The right to bereavement leave and pay should be extended to all employees experiencing a close family bereavement, not just parents, the CIPD has urged the business secretary.
In an open letter to Alok Sharma, it said every employee who experiences the loss of a parent, child, partner – whether married or not – or sibling should be entitled to two weeks’ paid leave from work.
Its call followed the introduction of Jack’s Law in April, which brought in the legal right to paid bereavement leave for parents who lose a child under the age of 18. Aside from this law, employers are not required to pay staff who have taken leave following the death of a close family member.
Furthermore, although employees are entitled to ‘reasonable’ time off following a bereavement or emergencies involving dependants, employment law does not specify how much time can be taken.
A YouGov survey of 1,080 workers commissioned by the CIPD found that 54% of employees were aware of their employer having a policy or support in place for employees experiencing bereavement.
“Losing a family member, partner or friend can have a devastating impact on a person’s mental health and wellbeing and employees experiencing bereavement need to be treated with compassion and support in the workplace,” said Claire McCartney, the CIPD’s senior resourcing and inclusion adviser.
“Many people will not have been able to say a proper goodbye to loved ones due to coronavirus, which will have been incredibly difficult. It is vital for organisations to properly support those who are experiencing grief and loss by developing policies that offer long-term support and to ensure that line managers are equipped to support bereaved employees. Grief is neither linear nor predictable so employers must also recognise individual circumstances.”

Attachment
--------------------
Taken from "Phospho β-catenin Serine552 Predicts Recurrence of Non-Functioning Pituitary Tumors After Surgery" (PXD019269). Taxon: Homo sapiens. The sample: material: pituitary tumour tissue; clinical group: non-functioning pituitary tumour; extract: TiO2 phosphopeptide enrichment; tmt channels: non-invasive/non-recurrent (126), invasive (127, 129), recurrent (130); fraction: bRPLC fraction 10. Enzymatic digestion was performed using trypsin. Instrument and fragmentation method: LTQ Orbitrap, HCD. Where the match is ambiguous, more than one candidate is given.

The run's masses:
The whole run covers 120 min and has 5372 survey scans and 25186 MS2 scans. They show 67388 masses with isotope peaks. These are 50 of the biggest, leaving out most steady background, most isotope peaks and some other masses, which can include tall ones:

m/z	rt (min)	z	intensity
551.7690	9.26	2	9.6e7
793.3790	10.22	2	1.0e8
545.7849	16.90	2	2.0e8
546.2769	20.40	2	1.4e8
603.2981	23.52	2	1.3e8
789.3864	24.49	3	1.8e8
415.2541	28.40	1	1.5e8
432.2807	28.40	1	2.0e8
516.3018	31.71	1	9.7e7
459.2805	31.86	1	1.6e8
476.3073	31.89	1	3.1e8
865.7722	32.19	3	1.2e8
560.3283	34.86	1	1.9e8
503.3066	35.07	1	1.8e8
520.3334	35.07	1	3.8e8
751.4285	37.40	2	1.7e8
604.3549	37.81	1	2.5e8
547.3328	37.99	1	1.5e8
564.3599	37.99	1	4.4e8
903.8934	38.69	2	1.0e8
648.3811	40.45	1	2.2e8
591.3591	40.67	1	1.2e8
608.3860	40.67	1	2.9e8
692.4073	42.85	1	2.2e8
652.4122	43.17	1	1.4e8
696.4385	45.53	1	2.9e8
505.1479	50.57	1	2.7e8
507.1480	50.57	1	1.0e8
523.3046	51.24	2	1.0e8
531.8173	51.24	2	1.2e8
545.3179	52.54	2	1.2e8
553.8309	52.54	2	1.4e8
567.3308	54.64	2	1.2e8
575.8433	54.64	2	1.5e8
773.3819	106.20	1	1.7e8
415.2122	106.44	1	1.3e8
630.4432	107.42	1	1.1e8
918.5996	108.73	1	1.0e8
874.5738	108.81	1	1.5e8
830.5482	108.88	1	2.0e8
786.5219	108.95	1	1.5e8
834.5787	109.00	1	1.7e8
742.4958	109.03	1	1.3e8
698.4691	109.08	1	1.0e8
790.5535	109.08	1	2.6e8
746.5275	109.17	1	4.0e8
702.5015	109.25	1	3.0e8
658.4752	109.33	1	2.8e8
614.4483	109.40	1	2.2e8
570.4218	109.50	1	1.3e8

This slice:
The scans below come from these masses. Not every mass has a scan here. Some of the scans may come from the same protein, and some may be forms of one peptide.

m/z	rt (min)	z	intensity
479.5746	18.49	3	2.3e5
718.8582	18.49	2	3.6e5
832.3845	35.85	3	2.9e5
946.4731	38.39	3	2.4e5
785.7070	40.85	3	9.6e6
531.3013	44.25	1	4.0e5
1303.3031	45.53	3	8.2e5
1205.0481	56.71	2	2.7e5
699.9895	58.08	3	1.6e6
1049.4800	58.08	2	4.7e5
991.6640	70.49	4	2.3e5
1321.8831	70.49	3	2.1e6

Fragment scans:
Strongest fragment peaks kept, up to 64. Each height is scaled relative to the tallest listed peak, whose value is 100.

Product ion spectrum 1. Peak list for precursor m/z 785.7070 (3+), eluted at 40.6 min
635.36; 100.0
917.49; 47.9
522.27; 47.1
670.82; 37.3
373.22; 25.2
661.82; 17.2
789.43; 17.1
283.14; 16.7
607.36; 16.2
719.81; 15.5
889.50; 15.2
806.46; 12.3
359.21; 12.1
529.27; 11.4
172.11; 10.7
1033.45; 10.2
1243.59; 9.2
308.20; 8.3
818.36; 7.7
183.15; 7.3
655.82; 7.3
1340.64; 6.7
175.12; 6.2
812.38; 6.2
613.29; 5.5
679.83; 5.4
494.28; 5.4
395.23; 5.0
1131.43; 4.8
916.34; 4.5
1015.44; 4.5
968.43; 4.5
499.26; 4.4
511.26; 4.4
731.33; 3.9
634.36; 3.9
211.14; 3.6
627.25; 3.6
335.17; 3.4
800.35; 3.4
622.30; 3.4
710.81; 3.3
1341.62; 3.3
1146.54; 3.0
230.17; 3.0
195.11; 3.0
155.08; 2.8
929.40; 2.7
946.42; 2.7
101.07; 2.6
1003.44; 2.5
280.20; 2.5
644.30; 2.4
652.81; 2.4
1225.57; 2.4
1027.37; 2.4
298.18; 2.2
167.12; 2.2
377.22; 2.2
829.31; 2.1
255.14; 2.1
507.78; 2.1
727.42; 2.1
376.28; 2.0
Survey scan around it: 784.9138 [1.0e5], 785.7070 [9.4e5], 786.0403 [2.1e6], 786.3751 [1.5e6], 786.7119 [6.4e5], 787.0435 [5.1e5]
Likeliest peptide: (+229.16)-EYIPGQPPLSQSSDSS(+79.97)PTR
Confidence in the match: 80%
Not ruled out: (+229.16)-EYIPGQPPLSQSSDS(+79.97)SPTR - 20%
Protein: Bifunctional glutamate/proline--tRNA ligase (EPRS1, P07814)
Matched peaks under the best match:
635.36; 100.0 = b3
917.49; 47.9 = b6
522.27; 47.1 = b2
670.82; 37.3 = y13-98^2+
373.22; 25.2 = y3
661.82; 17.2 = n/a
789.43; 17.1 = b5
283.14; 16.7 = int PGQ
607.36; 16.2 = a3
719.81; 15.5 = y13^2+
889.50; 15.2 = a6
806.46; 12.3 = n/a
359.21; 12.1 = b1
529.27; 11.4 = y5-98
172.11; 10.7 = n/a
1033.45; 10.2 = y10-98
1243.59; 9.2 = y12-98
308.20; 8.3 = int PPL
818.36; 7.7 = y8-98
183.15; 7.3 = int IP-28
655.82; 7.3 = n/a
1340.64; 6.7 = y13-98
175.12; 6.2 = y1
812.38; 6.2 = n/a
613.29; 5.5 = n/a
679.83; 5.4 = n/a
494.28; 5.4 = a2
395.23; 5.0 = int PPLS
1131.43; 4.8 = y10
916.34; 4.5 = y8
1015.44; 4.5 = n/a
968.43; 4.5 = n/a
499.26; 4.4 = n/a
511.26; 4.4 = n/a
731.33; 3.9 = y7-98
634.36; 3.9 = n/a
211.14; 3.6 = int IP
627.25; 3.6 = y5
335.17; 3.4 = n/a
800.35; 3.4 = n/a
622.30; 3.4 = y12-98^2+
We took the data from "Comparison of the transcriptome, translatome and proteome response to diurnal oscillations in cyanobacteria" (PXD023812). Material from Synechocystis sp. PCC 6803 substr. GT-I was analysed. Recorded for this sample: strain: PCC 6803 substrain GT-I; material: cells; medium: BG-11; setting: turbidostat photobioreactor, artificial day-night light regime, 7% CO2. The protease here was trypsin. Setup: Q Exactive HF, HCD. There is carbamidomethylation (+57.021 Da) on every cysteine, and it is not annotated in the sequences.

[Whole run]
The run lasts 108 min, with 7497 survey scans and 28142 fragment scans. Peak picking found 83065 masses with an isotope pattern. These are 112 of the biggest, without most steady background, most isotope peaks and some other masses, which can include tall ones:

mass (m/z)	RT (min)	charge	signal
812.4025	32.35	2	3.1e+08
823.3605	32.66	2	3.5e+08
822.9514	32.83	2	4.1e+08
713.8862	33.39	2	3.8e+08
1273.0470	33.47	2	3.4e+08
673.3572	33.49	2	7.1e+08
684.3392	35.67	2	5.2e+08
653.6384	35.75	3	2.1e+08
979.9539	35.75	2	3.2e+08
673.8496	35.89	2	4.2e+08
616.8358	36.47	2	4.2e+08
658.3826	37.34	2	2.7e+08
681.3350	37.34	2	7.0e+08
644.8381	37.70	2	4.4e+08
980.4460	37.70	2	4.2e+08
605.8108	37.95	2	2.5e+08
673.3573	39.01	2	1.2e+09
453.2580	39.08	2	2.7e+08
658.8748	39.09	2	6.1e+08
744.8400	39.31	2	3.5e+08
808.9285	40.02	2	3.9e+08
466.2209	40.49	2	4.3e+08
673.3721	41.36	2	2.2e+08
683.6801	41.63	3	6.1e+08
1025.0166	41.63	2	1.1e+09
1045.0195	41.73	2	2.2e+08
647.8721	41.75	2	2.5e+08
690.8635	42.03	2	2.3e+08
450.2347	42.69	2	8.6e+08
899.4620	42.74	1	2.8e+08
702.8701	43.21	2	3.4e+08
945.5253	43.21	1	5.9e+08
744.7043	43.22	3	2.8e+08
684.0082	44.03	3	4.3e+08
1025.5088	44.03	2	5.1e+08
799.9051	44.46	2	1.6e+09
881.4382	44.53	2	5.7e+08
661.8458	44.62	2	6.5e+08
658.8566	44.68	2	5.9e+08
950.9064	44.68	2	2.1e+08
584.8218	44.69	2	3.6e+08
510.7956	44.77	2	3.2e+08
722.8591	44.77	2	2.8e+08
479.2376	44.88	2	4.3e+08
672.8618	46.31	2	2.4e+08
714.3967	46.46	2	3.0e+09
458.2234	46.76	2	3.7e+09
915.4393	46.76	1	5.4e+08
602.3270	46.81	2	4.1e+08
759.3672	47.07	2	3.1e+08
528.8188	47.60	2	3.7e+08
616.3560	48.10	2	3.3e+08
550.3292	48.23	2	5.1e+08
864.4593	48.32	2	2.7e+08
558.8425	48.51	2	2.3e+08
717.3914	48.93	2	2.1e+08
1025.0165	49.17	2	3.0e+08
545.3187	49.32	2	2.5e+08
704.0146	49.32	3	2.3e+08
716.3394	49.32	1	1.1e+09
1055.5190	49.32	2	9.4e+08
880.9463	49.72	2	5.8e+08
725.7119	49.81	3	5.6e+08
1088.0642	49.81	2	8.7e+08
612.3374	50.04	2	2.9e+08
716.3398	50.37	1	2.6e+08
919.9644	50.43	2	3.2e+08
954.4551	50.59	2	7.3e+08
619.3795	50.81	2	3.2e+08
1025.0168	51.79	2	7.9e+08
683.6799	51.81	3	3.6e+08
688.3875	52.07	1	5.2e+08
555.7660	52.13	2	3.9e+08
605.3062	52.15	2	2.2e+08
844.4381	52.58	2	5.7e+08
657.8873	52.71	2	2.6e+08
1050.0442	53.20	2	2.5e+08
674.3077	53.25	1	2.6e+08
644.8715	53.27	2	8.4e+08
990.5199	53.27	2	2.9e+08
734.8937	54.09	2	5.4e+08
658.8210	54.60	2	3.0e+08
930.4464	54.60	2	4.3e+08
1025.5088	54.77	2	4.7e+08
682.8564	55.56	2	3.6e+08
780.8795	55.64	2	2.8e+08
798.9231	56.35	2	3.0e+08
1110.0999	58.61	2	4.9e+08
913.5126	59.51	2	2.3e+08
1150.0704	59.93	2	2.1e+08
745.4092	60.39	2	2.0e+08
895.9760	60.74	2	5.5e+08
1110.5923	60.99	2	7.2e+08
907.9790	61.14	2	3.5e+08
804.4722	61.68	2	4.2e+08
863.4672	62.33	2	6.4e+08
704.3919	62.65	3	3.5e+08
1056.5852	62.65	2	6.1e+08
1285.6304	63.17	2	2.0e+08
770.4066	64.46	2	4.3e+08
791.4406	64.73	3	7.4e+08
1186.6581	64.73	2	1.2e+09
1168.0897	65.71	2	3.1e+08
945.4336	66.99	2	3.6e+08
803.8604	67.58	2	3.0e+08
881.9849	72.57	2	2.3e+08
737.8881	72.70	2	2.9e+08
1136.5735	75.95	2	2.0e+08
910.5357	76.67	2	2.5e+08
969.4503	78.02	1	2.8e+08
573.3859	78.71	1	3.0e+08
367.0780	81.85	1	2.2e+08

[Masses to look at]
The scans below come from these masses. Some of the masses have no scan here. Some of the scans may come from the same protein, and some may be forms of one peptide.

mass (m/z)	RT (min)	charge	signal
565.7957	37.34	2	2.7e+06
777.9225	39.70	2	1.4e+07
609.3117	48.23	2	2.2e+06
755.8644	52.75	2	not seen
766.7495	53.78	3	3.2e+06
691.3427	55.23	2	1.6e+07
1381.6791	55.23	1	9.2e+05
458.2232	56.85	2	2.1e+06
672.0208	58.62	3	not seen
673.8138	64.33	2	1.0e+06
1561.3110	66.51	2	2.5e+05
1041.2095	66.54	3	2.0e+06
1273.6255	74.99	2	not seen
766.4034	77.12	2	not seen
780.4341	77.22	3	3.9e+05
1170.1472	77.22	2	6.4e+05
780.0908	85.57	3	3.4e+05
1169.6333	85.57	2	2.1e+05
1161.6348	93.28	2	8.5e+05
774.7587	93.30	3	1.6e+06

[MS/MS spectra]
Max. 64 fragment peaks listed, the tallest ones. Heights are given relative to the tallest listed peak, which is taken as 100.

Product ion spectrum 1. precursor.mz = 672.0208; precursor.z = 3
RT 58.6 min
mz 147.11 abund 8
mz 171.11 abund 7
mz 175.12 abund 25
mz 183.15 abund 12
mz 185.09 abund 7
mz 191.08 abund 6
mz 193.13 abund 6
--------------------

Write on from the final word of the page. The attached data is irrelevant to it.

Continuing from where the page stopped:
McCartney said the introduction of Jack’s Law was an important step forward in recognising the need for parental bereavement leave and pay and that the rights it offers employees should be extended to all staff experiencing a bereavement.
The CIPD’s letter to Sharma coincides with the launch of new employer guidance around bereavement support, which sets out how HR professionals should develop their bereavement policy, educate and support line managers, develop flexible responses to bereavement and signpost bereaved employees towards support services and charities.
Its guidance for line managers, also published today, encourages managers to acknowledge the bereavement and stay in touch with the affected employee, understand their organisation’s bereavement policy, build flexible responses and discuss what is to be communicated to their colleagues.
Meanwhile, Business in the Community has launched a new toolkit outlining how businesses can best support their employees with bereavement. The toolkit is supported by KPMG UK and National Grid.
BITC wellbeing director Louise Aston said: “With the UK’s Covid-19 death toll the worst in Europe, most of us will be touched by death, bereavement and grief during the pandemic.
“Employers must stop shying away from discussing the deeply uncomfortable topic of death. There is an urgent need for all employers to take a pragmatic approach to considering the impact that thousands of deaths have, and continue to have, on employees.
“Now is the time for business communities to step up and collectively share the responsibility of talking openly about death, listening and supporting one another.”